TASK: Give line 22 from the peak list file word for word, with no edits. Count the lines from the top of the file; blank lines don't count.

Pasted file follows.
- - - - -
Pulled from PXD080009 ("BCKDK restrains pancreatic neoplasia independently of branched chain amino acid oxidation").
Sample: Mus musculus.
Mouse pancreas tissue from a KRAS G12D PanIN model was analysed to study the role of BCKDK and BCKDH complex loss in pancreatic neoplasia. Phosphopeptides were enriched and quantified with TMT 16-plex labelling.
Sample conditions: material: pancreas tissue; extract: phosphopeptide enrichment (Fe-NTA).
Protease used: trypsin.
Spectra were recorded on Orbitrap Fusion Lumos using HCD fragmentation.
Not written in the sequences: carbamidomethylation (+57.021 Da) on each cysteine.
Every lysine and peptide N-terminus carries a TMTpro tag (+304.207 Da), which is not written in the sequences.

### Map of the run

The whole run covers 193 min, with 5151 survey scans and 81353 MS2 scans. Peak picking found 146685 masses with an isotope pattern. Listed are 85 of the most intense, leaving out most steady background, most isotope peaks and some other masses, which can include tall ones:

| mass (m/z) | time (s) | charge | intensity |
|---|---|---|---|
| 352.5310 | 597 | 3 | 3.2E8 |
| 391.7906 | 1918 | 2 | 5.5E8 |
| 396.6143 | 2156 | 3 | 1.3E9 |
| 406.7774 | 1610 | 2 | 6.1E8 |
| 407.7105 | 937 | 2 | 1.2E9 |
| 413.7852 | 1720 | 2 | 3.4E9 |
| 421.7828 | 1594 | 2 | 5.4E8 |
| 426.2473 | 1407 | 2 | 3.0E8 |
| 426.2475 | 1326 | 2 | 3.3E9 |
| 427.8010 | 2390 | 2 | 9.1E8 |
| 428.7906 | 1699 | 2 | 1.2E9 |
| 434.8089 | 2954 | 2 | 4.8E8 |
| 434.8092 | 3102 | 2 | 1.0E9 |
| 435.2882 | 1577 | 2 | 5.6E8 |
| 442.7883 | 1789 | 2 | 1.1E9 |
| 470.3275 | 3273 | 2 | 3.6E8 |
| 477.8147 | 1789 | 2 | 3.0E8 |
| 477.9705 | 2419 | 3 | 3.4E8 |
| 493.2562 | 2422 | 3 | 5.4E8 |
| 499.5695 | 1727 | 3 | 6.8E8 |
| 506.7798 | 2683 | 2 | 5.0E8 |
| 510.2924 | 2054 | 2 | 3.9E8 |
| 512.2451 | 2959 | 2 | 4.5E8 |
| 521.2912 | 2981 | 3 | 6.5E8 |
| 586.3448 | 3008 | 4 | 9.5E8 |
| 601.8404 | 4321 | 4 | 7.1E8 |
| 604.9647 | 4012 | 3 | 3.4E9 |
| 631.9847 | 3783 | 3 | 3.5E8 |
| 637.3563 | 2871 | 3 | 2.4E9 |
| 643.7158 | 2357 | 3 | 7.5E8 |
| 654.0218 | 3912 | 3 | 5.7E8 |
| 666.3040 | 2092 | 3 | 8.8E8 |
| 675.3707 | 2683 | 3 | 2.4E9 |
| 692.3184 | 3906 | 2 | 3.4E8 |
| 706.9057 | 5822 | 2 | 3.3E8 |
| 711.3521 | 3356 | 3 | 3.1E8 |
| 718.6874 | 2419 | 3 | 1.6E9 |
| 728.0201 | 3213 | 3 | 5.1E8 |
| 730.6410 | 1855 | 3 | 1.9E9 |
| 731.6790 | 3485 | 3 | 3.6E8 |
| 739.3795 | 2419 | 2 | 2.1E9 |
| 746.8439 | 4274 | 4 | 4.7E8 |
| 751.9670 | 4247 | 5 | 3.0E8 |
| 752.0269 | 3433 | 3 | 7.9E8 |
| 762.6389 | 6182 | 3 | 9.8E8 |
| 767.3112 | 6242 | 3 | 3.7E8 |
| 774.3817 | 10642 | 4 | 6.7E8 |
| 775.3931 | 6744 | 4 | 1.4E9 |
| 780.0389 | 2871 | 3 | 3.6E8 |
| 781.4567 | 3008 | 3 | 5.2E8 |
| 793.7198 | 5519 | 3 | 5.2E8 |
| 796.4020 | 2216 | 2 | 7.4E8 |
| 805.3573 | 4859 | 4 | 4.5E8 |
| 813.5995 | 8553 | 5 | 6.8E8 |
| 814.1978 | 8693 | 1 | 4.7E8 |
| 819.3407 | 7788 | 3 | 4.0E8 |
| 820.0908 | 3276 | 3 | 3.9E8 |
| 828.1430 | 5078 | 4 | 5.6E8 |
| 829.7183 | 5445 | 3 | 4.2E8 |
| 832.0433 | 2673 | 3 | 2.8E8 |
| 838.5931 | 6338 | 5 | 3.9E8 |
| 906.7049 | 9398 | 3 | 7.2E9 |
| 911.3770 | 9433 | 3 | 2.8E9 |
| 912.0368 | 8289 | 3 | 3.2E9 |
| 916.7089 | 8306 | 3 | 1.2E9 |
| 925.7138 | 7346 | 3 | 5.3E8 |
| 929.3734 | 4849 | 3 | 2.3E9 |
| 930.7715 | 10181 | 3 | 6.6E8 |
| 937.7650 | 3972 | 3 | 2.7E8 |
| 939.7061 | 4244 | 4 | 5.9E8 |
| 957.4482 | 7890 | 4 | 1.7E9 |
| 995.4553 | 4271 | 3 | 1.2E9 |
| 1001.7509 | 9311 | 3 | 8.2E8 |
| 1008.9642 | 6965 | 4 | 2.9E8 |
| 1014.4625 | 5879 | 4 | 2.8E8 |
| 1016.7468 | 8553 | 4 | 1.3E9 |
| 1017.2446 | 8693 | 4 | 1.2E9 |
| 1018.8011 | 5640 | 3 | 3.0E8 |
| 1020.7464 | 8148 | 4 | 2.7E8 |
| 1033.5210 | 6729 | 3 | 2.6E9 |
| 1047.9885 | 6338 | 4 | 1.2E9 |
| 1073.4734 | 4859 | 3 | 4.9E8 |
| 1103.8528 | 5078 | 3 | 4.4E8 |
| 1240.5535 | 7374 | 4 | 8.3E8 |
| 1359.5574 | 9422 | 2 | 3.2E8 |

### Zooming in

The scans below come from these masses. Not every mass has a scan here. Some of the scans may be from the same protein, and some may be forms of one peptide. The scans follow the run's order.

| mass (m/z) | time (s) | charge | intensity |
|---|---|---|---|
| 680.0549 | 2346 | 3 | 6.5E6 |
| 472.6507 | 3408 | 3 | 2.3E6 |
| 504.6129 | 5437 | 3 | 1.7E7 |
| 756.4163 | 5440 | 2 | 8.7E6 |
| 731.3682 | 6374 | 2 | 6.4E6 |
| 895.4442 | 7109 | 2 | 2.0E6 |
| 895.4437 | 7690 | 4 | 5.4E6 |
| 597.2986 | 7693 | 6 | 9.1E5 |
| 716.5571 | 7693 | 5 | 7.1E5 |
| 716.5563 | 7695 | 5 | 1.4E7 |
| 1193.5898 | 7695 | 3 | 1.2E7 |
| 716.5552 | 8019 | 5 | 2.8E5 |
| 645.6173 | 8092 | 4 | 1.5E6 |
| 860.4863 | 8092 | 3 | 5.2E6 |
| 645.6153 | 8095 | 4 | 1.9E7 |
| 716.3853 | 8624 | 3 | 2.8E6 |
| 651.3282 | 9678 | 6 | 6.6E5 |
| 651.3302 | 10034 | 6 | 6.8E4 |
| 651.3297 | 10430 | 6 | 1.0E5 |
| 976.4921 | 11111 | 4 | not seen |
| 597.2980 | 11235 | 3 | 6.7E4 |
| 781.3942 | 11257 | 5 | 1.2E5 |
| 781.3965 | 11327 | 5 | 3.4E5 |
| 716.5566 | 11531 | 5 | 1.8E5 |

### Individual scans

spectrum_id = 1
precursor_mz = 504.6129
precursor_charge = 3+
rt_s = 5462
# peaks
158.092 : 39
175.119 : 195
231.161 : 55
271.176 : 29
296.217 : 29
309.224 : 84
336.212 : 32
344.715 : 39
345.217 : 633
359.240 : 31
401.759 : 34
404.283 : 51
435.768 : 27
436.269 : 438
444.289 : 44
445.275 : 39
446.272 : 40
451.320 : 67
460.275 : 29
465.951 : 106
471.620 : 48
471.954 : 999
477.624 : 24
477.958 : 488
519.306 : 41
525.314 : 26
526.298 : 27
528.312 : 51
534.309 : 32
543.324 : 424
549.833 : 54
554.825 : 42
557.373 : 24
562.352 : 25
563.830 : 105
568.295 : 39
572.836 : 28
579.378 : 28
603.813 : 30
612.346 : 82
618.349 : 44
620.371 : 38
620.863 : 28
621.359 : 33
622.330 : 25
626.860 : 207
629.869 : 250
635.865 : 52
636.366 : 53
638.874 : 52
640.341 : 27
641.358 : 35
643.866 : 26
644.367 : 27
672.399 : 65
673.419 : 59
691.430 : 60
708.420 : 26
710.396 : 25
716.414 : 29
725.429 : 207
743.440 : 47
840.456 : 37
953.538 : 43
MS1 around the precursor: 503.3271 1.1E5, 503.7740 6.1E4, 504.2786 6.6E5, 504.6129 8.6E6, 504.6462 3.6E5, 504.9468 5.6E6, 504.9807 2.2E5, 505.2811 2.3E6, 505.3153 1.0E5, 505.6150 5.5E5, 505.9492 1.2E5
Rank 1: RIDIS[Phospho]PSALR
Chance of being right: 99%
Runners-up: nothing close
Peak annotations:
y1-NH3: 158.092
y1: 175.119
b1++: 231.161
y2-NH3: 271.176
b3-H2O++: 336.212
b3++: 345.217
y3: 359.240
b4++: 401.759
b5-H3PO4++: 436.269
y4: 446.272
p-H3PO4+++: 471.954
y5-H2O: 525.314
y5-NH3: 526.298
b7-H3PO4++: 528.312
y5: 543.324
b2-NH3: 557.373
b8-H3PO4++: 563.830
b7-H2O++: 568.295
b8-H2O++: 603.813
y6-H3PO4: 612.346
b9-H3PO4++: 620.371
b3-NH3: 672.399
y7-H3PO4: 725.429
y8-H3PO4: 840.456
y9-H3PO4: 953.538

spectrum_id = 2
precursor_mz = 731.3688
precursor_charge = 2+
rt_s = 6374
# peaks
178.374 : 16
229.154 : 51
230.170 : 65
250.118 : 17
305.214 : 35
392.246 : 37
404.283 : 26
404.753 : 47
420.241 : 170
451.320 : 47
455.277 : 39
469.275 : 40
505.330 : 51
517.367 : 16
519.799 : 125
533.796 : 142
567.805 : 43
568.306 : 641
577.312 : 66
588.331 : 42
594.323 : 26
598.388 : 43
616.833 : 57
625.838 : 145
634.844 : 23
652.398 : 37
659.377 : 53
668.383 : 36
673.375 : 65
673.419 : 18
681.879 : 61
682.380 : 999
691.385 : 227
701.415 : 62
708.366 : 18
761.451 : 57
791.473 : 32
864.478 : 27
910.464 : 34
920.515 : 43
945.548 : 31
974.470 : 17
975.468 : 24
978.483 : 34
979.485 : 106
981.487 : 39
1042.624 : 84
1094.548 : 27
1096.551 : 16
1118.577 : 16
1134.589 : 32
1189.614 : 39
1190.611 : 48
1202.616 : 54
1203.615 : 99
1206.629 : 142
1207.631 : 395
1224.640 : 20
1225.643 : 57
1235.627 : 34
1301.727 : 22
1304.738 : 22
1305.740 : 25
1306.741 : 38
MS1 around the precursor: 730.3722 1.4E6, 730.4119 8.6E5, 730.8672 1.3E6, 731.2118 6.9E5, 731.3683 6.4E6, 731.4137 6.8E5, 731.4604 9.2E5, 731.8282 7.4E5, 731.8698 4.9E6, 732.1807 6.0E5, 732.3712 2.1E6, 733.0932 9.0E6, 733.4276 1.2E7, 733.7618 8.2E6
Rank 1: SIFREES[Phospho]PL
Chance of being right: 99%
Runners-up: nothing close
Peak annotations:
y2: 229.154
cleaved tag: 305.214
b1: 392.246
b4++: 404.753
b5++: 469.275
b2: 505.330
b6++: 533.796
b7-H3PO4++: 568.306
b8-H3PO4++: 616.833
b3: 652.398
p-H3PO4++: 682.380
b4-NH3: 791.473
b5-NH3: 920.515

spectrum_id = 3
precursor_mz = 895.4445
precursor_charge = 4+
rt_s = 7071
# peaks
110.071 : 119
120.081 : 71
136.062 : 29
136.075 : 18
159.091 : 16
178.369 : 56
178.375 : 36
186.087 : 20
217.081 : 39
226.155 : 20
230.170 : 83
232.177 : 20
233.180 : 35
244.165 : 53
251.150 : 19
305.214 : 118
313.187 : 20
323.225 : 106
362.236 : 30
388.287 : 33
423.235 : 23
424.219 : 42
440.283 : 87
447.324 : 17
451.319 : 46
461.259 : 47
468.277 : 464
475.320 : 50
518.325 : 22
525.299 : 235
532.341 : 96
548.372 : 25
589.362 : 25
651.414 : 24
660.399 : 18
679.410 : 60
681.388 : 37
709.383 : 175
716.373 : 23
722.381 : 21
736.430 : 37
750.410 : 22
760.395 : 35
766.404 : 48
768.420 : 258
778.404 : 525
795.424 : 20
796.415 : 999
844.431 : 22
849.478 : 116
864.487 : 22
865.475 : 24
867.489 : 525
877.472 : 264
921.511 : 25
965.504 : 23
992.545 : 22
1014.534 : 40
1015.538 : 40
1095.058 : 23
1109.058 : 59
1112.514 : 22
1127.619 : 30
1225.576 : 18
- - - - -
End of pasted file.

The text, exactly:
| 427.8010 | 2390 | 2 | 9.1E8 |